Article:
Moscow Nights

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"Moscow Nights"
"Подмосковные вечера"
Composer(s)Vasily Solovyov-Sedoi
Lyricist(s)Mikhail Matusovsky

"Moscow Nights" (Russian: Подмоско́вные вечера́, romanizedPodmoskóvnyye vecherá, pronounced [pədmɐˈskovnɨje vʲɪtɕɪˈra]), later covered as "Midnight in Moscow", is a Soviet Russian song.

Composition and initial success[edit]

Composer Vasily Solovyov-Sedoi and poet Mikhail Matusovsky wrote the song in 1955 with the title "Leningrad Nights" (Russian: Ленинградские вечера, tr. Leningradskije večera, IPA: [lʲɪnʲɪnˈɡratskʲɪje vʲɪtɕɪˈra]), but at the request of the Soviet Ministry of Culture, the song was renamed "Moscow Nights" with corresponding changes to the lyrics.[citation needed]

In 1956, "Moscow Nights" was recorded by Vladimir Troshin,[1] a young actor of the Moscow Art Theatre, for a scene in a documentary about the Russian Soviet Federative Socialist Republic's athletic competition Spartakiad in which the athletes rest in Podmoskovye, the Moscow suburbs. The film did nothing to promote the song, but thanks to radio broadcasts it gained popularity.[citation needed]


"Midnight in Moscow"
Single by Kenny Ball
  • October 1961 (UK)
  • January 1962 (US)
GenreEasy listening

The Dutch jazz group New Orleans Syncopators recorded the arrangement of the song under the title 'Midnight in Moscow', arranged by its leader Jan Burgers on January 4, 1961.[2] The arrangement of Jan Burgers was published by Les Editions Int. Basart N.V. and was also used by Kenny Ball and his Jazzmen, who recorded the song in November 1961, also under the title "Midnight in Moscow".[3] This version peaked at number two on the UK Singles Chart in January 1962. "Midnight in Moscow" also reached number two on the U.S. Billboard Hot 100 chart in March that year, kept out of the number one spot by "Hey! Baby" by Bruce Channel,[4] and it spent three weeks at number one on the American Easy Listening chart.[5]

In 1962, at the height of the folk revival in the United States, the song was recorded by The Chad Mitchell Trio on their popular live performance album At the Bitter End on Kapp Records. The group introduced the song with its original Russian lyrics to the American mainstream audience during the Cold War era of strained relations between the U.S. and the USSR.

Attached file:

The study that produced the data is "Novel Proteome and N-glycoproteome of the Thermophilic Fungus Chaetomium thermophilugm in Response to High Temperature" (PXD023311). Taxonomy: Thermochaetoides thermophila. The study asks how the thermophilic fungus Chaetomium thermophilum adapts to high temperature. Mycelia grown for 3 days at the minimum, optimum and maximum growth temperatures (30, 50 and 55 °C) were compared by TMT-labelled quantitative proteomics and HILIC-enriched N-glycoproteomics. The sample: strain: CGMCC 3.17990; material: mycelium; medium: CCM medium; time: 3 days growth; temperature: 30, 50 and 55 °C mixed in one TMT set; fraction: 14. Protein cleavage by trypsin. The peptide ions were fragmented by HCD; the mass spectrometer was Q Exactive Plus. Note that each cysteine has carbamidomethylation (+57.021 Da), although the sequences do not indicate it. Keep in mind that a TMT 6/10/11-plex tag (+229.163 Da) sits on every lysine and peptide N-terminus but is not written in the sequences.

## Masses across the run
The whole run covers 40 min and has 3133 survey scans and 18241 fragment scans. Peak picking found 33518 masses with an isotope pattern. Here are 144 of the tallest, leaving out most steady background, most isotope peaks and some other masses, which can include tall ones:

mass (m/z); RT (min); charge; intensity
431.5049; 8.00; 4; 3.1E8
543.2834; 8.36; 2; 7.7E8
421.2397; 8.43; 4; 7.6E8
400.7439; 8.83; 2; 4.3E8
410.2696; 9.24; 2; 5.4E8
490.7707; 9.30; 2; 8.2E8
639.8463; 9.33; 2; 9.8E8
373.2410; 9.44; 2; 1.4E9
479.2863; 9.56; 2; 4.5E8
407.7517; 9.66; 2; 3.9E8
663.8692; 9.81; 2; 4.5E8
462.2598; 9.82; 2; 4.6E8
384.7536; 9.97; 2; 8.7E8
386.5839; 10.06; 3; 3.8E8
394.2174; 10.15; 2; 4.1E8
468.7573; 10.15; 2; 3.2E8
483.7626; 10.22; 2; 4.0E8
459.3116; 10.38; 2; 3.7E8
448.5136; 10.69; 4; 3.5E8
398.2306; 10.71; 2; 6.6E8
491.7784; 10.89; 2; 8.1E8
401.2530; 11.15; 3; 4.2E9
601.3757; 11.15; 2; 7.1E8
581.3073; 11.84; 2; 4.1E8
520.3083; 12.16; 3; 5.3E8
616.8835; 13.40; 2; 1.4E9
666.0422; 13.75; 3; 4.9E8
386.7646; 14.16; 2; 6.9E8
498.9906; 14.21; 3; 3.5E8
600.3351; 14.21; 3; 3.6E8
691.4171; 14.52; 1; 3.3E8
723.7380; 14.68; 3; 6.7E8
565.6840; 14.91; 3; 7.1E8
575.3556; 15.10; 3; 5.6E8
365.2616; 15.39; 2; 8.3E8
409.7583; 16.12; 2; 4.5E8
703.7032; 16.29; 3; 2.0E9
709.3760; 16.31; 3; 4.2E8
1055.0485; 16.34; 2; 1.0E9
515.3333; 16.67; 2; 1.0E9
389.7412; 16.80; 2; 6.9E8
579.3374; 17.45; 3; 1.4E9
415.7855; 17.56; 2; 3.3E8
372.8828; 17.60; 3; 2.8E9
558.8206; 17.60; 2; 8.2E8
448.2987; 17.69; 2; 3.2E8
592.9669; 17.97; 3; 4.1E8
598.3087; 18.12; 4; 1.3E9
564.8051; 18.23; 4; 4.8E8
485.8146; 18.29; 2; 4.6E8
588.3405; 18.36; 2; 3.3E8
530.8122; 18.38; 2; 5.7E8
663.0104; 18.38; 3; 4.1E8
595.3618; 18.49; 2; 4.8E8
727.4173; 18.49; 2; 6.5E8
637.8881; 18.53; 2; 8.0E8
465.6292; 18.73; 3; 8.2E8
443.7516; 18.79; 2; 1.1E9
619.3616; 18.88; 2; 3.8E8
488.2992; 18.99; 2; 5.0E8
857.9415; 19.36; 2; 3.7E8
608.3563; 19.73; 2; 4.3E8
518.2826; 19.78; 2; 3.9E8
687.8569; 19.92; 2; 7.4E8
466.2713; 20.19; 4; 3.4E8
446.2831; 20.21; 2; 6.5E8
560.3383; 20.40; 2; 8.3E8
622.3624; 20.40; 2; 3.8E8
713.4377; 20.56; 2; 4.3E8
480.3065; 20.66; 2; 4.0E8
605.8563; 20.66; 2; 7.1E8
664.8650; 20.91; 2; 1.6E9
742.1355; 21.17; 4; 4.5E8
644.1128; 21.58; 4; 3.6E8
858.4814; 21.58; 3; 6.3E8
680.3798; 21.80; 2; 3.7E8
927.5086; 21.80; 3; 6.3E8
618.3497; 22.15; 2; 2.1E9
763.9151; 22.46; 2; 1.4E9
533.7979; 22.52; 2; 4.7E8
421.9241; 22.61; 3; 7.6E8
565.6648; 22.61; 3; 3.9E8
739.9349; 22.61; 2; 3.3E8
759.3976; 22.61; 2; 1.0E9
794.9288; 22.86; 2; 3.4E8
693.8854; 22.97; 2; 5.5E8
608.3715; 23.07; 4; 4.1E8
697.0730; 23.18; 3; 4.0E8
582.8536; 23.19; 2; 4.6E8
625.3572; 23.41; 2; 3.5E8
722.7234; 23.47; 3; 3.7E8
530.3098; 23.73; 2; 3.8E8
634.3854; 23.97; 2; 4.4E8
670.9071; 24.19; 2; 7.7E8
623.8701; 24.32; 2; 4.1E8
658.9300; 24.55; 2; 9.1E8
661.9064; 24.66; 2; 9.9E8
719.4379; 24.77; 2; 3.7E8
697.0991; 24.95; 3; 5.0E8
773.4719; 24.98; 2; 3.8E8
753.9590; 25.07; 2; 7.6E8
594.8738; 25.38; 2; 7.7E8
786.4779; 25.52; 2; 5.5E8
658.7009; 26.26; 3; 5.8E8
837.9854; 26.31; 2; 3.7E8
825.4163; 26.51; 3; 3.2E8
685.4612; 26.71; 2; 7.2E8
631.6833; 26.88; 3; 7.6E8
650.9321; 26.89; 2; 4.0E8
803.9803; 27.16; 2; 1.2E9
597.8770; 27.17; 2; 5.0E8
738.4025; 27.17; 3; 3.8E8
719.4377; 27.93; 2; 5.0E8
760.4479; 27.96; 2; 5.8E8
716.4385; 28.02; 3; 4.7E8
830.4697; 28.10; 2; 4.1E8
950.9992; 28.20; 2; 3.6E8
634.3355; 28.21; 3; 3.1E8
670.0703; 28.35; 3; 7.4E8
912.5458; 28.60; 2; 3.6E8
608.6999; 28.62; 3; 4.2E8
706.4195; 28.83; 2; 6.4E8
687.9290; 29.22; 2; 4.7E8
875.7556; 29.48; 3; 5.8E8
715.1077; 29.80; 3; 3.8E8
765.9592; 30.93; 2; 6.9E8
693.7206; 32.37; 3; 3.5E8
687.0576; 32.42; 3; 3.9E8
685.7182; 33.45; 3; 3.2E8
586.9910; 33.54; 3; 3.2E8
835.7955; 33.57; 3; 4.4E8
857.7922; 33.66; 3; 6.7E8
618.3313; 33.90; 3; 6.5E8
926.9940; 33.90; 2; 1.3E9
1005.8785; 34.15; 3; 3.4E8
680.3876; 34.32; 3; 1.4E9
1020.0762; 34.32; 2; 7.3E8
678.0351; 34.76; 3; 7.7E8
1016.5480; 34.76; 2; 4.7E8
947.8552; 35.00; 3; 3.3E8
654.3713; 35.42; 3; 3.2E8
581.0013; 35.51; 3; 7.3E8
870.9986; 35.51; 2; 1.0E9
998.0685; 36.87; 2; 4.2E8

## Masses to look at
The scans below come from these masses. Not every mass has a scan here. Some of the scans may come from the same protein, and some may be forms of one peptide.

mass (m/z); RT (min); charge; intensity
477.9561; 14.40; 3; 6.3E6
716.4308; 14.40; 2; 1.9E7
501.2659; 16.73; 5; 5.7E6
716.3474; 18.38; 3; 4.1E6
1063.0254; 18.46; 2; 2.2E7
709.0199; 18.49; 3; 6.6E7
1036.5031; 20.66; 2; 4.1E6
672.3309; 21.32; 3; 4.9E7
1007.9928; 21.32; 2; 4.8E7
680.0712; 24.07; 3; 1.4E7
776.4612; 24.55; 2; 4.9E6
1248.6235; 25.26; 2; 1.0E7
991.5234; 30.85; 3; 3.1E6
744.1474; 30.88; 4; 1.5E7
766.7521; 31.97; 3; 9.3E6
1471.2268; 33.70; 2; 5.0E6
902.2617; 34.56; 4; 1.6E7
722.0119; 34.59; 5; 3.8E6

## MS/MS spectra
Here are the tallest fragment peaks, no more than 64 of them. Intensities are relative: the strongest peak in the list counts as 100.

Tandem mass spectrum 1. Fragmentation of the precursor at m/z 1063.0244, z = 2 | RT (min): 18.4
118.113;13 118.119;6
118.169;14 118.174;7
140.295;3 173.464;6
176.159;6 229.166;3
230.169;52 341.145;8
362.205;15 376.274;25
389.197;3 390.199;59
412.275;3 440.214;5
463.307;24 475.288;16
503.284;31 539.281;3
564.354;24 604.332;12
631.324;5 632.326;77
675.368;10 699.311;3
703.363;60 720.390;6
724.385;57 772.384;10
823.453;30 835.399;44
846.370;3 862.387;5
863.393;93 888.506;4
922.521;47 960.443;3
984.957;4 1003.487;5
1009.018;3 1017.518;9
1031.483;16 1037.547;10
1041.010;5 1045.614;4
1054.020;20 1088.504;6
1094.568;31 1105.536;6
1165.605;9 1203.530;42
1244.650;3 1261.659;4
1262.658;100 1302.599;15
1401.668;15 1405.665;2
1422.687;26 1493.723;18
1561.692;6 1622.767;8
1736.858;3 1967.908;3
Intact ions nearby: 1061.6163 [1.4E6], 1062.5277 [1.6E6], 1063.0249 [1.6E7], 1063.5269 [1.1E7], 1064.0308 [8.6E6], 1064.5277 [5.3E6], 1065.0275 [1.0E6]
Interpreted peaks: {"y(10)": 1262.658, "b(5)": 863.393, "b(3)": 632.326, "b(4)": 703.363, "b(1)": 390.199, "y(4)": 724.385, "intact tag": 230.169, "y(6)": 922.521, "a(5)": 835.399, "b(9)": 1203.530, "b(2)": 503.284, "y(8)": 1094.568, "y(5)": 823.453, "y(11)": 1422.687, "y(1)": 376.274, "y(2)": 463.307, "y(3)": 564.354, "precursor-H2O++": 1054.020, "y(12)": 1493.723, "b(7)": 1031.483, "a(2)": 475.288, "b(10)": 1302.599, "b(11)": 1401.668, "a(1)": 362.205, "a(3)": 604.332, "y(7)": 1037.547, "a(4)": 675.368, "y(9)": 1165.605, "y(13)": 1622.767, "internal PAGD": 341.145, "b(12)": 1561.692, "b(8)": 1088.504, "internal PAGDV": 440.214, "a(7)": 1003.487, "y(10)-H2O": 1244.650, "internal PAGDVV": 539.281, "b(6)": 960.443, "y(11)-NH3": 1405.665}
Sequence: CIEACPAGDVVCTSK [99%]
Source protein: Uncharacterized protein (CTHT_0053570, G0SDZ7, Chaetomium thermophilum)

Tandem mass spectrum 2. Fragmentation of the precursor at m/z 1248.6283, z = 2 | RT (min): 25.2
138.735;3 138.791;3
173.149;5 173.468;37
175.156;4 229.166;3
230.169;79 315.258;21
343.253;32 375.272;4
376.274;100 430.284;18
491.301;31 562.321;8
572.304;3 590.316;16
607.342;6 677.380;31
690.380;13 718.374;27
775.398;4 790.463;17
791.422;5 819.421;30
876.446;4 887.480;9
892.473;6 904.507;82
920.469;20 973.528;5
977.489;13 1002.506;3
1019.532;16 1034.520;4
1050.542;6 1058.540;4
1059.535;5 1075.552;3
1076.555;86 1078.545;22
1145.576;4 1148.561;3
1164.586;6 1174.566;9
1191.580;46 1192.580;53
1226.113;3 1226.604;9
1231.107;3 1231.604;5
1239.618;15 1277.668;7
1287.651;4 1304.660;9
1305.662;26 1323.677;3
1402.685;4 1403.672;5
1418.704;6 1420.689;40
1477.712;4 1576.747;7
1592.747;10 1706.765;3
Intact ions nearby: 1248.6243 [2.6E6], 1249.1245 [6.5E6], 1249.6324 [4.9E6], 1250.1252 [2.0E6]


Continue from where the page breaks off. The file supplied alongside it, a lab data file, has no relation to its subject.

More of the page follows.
Swedish pianist Jan Johansson recorded a jazzy version of the song. It was named "Kvällar i Moskvas Förstäder", literally "Evenings in Moscow's suburbs" and was released in 1967.[6]

A version of the song was recorded by James Last and appears on his Russland zwischen Tag und Nacht album.[7]

The Chinese composer Gao Ping used the song in 2003 as the basis for one of his Soviet Love Songs for Vocalising Pianist, "Evenings in Suburban Moscow."[8]

In 2015, the Massed Bands of the Moscow Garrison, under the direction of Lieutenant General Valery Khalilov, performed a march arrangement of the song during the march past of foreign contingents (specifically those from Azerbaijan, Armenia, Belarus and Kazakhstan) in the Moscow Victory Day Parade that year.[9]

Place in Soviet culture[edit]

The shortwave radio station Radio Moscow's English-language service has played an instrumental version of "Moscow Nights" between informing listeners of frequency changes and the hourly newscast since the start of its 24-hour English Service in 1978.[citation needed]

In American popular culture[edit]

The lyrics were shown on 9 March 2017 in Cyrillic script as the vanity card of The Big Bang Theory episode "The Escape Hatch Identification" (Season 10 Episode 18).[10] It was used once again on 5 April 2018, as card number 585,[11] but the second line of the song was missing.

See also[edit]


  1. ^ "Vladimir Trochin – Moscow nights (1956)". YouTube. Archived from the original on 22 December 2021. Retrieved 29 April 2021.
  2. ^ "Jan Burgers & His New Orleans Syncopators Midnight in Moscow". YouTube.
  3. ^ "Kenny Ball". 22 May 1930. Retrieved 26 September 2016.
  4. ^ "The Hot 100 Chart". Retrieved 13 December 2020.
  5. ^ Whitburn, Joel (2002). Top Adult Contemporary: 1961–2001. Record Research. p. 28.
  6. ^ "Lycklig resa – en hyllning till Jan Johansson". (in Swedish). Retrieved 21 March 2019.
  7. ^ Mitternacht in Moskau, retrieved 6 January 2023
  8. ^ "Two Soviet Love Songs for Vocalising Pianist – Gao Ping". 12 August 2009. Retrieved 26 September 2016.
  9. ^ "Foreign units marched at the military parade in step with the music of "Katusha" and "Podmoscovnye vechera" songs : Ministry of Defence of the Russian Federation". Archived from the original on 9 October 2020. Retrieved 15 August 2020.
  10. ^ "CLP – Vanity Card #554". Retrieved 10 March 2017.
  11. ^ "CLP – Vanity Card #585". Retrieved 6 April 2018.

Other sources[edit]

External links[edit]